5.19.2011

Did they invent photography just so we could photograph our kids?

I already had a big octabank set up, along with a small softbox for a hair light.  I'd done a portrait earlier in the day of a new executive at one of the transportation agencies I work with.  At dinner Ben asked me if I had a recent photograph of him sitting around.  What is recent?  For me it's yesterday.  I don't know about anyone else.  I said, "no." But we could take care of that in minutes.  We walked out the front door of the house and marched the long ten steps into the front door of the intergalactic headquarters of The Visual Science Lab and proceeded to Mega Studio One.


Ben sat down on the pneumatic posing stool, turned to the camera and flashed his signature smile.  One click and we were done.  Seconds later I'd converted the file and sent it to his computer in the house.  He walked in and printed out what he needed.  It was part of an assignment for school.

I like working with Ben.  He's a pro.  He's produced about 60 video projects to date and has to direct people himself.  He now understands how important it is to get the right look in camera.  Before his last assignment for his cinema class at school he came into the studio for a quick discussion about best practices with microphone placement.  We popped open a Pelican case and he chose a mic for his project. He selected the Rode Stereo Mic.  Then he grabbed a Canon 60D with an 18-55 lens on the front, the "fishing pole" for the microphone and some cabling.  As an afterthought he also popped an LED light into his Domke bag  (yes, the kid has his own brown Domke bag....).

I was about to tell him which parameters to change in the menu but he gave me one of those looks that says,  "Thanks Dad but I had this memorized the first time I used it."

I wanted Ben to be interested in photography but he's not playing along.  His focus is film and video.  He's a freshman this year but his PSA about diabetes and peer pressure won third place overall in his school and they handed him $250 in prize money.  The judges said the production values looked like film.  The thing that made me proud is that he turned around and split the money with his crew.  When I finally grow up I want to be just like Ben.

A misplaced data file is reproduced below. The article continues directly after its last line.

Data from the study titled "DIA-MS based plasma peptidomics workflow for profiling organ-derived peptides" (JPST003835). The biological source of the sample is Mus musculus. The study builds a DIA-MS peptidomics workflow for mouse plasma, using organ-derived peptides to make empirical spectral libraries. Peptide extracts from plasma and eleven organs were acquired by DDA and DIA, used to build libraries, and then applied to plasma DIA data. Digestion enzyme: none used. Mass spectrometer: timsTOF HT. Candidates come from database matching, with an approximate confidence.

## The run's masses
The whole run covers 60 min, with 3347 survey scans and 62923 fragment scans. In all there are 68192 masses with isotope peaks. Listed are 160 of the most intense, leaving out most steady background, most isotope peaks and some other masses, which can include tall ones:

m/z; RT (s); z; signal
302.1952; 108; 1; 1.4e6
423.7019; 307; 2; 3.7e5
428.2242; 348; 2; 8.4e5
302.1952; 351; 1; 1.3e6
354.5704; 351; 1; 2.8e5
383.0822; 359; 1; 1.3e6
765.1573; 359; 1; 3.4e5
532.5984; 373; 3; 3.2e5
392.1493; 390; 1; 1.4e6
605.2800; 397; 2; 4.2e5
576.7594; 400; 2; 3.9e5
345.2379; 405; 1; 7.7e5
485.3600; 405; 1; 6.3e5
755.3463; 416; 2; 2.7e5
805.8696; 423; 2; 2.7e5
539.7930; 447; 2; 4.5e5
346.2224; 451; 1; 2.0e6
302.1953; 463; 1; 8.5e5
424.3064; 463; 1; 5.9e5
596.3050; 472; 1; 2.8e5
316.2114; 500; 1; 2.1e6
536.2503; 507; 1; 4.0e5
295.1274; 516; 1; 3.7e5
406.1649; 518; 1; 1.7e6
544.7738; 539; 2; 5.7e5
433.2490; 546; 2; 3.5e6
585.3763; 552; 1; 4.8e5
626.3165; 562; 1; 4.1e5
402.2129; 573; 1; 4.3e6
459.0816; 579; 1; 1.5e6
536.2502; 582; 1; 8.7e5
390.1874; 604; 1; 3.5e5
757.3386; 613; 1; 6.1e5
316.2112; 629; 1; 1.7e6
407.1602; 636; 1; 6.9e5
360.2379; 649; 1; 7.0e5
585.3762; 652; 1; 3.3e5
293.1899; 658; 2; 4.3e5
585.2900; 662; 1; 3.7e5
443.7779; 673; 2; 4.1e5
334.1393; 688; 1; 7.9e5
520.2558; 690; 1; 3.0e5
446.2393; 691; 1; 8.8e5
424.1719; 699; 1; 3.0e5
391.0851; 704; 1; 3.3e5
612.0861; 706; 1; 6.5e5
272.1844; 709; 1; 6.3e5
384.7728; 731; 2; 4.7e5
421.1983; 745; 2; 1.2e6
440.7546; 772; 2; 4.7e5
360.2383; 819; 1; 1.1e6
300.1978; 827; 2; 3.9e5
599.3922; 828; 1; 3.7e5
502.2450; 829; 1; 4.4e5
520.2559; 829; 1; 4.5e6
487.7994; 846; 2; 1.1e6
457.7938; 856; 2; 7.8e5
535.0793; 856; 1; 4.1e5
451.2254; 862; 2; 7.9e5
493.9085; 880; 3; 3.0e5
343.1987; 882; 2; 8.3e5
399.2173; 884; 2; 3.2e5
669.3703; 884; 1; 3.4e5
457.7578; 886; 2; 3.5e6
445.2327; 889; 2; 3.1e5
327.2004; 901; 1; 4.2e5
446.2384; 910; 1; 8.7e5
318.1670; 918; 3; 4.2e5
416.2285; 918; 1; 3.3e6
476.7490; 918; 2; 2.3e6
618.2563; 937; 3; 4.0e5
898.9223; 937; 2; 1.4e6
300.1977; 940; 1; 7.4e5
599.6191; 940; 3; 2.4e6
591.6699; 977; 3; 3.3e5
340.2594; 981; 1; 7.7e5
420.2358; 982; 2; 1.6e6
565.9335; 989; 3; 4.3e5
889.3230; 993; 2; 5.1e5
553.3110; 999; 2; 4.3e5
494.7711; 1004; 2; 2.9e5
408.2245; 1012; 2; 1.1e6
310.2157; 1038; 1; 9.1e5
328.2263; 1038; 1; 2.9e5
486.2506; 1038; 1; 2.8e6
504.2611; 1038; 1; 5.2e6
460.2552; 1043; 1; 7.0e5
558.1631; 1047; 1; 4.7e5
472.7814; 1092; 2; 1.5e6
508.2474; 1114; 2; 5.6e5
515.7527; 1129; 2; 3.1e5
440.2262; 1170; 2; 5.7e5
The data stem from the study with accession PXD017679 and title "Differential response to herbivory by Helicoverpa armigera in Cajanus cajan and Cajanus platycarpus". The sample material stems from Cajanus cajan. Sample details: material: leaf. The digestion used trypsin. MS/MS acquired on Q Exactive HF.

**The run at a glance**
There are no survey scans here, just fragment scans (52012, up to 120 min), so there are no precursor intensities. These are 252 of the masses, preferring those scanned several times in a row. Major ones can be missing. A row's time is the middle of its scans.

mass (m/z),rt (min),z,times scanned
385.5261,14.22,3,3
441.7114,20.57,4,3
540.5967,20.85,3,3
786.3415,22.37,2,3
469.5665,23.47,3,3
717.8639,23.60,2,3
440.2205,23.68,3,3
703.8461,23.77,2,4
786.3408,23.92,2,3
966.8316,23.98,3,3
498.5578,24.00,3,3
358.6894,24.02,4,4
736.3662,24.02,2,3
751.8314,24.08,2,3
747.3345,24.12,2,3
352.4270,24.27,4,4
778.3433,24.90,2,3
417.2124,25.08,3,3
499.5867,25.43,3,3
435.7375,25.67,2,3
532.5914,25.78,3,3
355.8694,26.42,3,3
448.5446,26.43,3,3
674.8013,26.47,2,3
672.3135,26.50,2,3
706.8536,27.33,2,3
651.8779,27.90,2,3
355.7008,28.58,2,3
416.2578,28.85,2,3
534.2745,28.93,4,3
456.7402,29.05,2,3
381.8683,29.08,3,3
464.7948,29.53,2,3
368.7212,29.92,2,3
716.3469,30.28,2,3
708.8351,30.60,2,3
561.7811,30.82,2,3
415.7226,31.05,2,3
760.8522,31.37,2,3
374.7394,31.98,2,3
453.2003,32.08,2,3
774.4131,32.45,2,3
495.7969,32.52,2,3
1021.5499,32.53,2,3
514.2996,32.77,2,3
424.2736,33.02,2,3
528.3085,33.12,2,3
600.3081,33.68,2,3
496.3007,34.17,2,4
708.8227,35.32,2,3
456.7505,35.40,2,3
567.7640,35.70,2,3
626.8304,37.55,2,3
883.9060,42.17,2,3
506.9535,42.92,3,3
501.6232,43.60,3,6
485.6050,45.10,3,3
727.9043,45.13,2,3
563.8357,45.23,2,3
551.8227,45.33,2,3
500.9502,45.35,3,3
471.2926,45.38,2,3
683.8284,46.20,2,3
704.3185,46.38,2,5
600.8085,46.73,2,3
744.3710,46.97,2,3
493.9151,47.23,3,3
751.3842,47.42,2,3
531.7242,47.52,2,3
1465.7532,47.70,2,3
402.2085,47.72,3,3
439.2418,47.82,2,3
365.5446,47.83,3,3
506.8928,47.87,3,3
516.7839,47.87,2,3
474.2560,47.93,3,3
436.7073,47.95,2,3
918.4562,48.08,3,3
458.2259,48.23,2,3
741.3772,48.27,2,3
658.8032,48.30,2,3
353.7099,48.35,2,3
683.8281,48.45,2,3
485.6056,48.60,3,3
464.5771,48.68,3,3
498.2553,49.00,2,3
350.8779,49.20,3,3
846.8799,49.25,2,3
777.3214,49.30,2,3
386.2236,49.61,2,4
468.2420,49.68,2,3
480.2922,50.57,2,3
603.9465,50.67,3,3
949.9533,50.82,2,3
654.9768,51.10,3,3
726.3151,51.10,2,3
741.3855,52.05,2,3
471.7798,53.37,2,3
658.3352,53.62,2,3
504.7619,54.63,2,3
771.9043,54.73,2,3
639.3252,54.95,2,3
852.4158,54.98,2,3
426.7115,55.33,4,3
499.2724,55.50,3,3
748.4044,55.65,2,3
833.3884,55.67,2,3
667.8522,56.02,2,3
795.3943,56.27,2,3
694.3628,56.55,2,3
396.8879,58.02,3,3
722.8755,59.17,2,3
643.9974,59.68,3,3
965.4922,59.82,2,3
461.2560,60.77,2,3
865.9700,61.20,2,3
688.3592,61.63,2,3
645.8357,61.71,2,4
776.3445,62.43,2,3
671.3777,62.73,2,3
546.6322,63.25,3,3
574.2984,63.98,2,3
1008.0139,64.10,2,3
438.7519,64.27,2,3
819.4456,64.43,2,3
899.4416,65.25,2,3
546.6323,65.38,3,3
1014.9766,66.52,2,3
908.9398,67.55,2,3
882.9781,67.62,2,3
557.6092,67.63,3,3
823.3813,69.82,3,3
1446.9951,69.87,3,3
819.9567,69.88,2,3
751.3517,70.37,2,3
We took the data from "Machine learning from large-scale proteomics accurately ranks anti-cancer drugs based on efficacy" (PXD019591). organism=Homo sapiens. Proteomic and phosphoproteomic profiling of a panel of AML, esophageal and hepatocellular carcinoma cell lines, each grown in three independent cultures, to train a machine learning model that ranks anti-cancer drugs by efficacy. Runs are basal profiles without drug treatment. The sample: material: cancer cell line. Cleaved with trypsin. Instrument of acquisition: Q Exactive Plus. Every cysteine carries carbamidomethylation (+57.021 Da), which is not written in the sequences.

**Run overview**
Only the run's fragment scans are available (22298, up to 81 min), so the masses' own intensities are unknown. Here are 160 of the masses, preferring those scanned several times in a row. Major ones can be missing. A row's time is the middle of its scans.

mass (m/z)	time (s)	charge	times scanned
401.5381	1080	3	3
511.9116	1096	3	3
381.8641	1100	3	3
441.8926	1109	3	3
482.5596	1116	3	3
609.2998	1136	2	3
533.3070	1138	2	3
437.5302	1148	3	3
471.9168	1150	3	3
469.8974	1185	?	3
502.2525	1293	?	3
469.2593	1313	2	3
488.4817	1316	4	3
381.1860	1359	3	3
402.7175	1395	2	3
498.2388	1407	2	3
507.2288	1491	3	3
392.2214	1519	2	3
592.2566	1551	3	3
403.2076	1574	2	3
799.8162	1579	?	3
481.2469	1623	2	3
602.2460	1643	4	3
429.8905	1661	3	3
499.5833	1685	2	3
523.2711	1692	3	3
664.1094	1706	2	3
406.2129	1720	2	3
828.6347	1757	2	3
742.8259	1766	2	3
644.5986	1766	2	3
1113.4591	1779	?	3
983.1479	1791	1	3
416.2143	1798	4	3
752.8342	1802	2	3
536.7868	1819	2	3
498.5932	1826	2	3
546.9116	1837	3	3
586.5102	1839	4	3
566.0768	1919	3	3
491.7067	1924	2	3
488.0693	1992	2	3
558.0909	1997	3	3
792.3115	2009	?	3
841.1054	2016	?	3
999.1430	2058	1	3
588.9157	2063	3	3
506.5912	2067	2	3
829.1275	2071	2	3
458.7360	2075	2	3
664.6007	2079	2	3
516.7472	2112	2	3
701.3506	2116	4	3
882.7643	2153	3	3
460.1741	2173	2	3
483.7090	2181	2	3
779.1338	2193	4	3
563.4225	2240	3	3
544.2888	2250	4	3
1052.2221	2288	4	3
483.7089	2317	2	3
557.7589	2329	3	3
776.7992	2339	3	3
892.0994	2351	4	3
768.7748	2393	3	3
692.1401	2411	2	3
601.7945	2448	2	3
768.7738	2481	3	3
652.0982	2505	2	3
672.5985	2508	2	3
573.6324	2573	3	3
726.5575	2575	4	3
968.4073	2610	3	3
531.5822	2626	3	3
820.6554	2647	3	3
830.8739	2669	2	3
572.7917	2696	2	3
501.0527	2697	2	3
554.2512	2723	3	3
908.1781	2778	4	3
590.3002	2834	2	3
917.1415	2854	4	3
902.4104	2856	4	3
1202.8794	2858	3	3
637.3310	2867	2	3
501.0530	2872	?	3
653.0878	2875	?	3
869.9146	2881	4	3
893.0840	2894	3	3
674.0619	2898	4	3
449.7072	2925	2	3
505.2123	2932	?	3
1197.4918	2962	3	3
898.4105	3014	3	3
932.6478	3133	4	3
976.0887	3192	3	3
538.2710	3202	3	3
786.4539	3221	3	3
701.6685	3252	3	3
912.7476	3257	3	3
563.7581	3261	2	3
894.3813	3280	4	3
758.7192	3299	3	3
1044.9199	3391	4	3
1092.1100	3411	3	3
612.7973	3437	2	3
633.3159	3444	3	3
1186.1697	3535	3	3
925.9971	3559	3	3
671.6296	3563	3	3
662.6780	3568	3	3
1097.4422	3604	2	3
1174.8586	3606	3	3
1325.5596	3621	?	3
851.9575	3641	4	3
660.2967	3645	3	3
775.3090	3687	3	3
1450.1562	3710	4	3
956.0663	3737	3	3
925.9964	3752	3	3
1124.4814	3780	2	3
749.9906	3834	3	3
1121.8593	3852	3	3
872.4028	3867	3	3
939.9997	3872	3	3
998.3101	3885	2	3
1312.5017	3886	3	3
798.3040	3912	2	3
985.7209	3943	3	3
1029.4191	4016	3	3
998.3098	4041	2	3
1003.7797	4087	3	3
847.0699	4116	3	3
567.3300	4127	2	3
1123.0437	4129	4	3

11 comments:

Jan Klier said...

Nice story!

Jen said...

Anything that allows us to really look at our kids sounds cool in my book.

atmtx said...

Looks like Ben has some excellent parents. I am have a son a couple of years younger than Ben. Nothing like the feeling when you see them develop successfully into young adults.

Jim said...

Definitely a kid to be proud of.

Daniel said...

Good Kid. I pray that mine will be as level headed..

Martin G said...

Fantastic!

Lachlan L said...

Hi Kirk,
I enjoy your blog immensely and wanted to compliment you on a job well done. Sounds like a great young man you have.
I'm a community news photog/reporter and I have to say my enthusiasm for shooting these days has diminished for, well, many reasons - most industry related. But this is countered by my almost two-year-old son. Family outings such as long hikes in the mountains, or simple visits to a municipal playground, can yield many opportunities.
I guess these are snaps, but for my wife and I they're little treasures. And they keep me interested in photography. Who is to say snaps can't be creative?
The challenges I face are, one: learning how to best utilize my recently acquired E-PL1 to capture a seldom static toddler, and two, remembering to put the camera down and be part of the picture.
Thanks kindly,
Lachlan L.

Bold Photography said...

My first thought was -- wait - you lit him from camera right! You NEVER light from camera right...

And yes, of course, digital photography, in particular, was invented so *I* could take photos of my kid... :-)

Bold Photography said...

(I actually think that photography was invented to take photos of pretty girls, but until they could get fast enough lenses and something 'film'ish, only dead people and landscapes laid there long and still enough, so there was a big fad of 'death mask' photos. But, after that, the biggest boon came from taking pictures of women, particularly in the boudoir style)

kirk tuck said...

Bold Photography!!!! You are so observant. I hate lighting from the right but I had a client with bangs that hung down on the left and created unacceptable shadows. I kept the lights there for Ben's shot out of laziness.

A++ for accurately calling out why photography was really invented.

Jeff's Photo Blog said...

I keep thinking I want to be Kirk Tuck when I grow up. You personally know Elliott Erwitt and he is one of my photo heroes. Playing with Zeiss lenses doesn't hurt either.

Seriously, nothing is more rewarding than taking photos of you kids and I have 5 great kids so I am truly blest.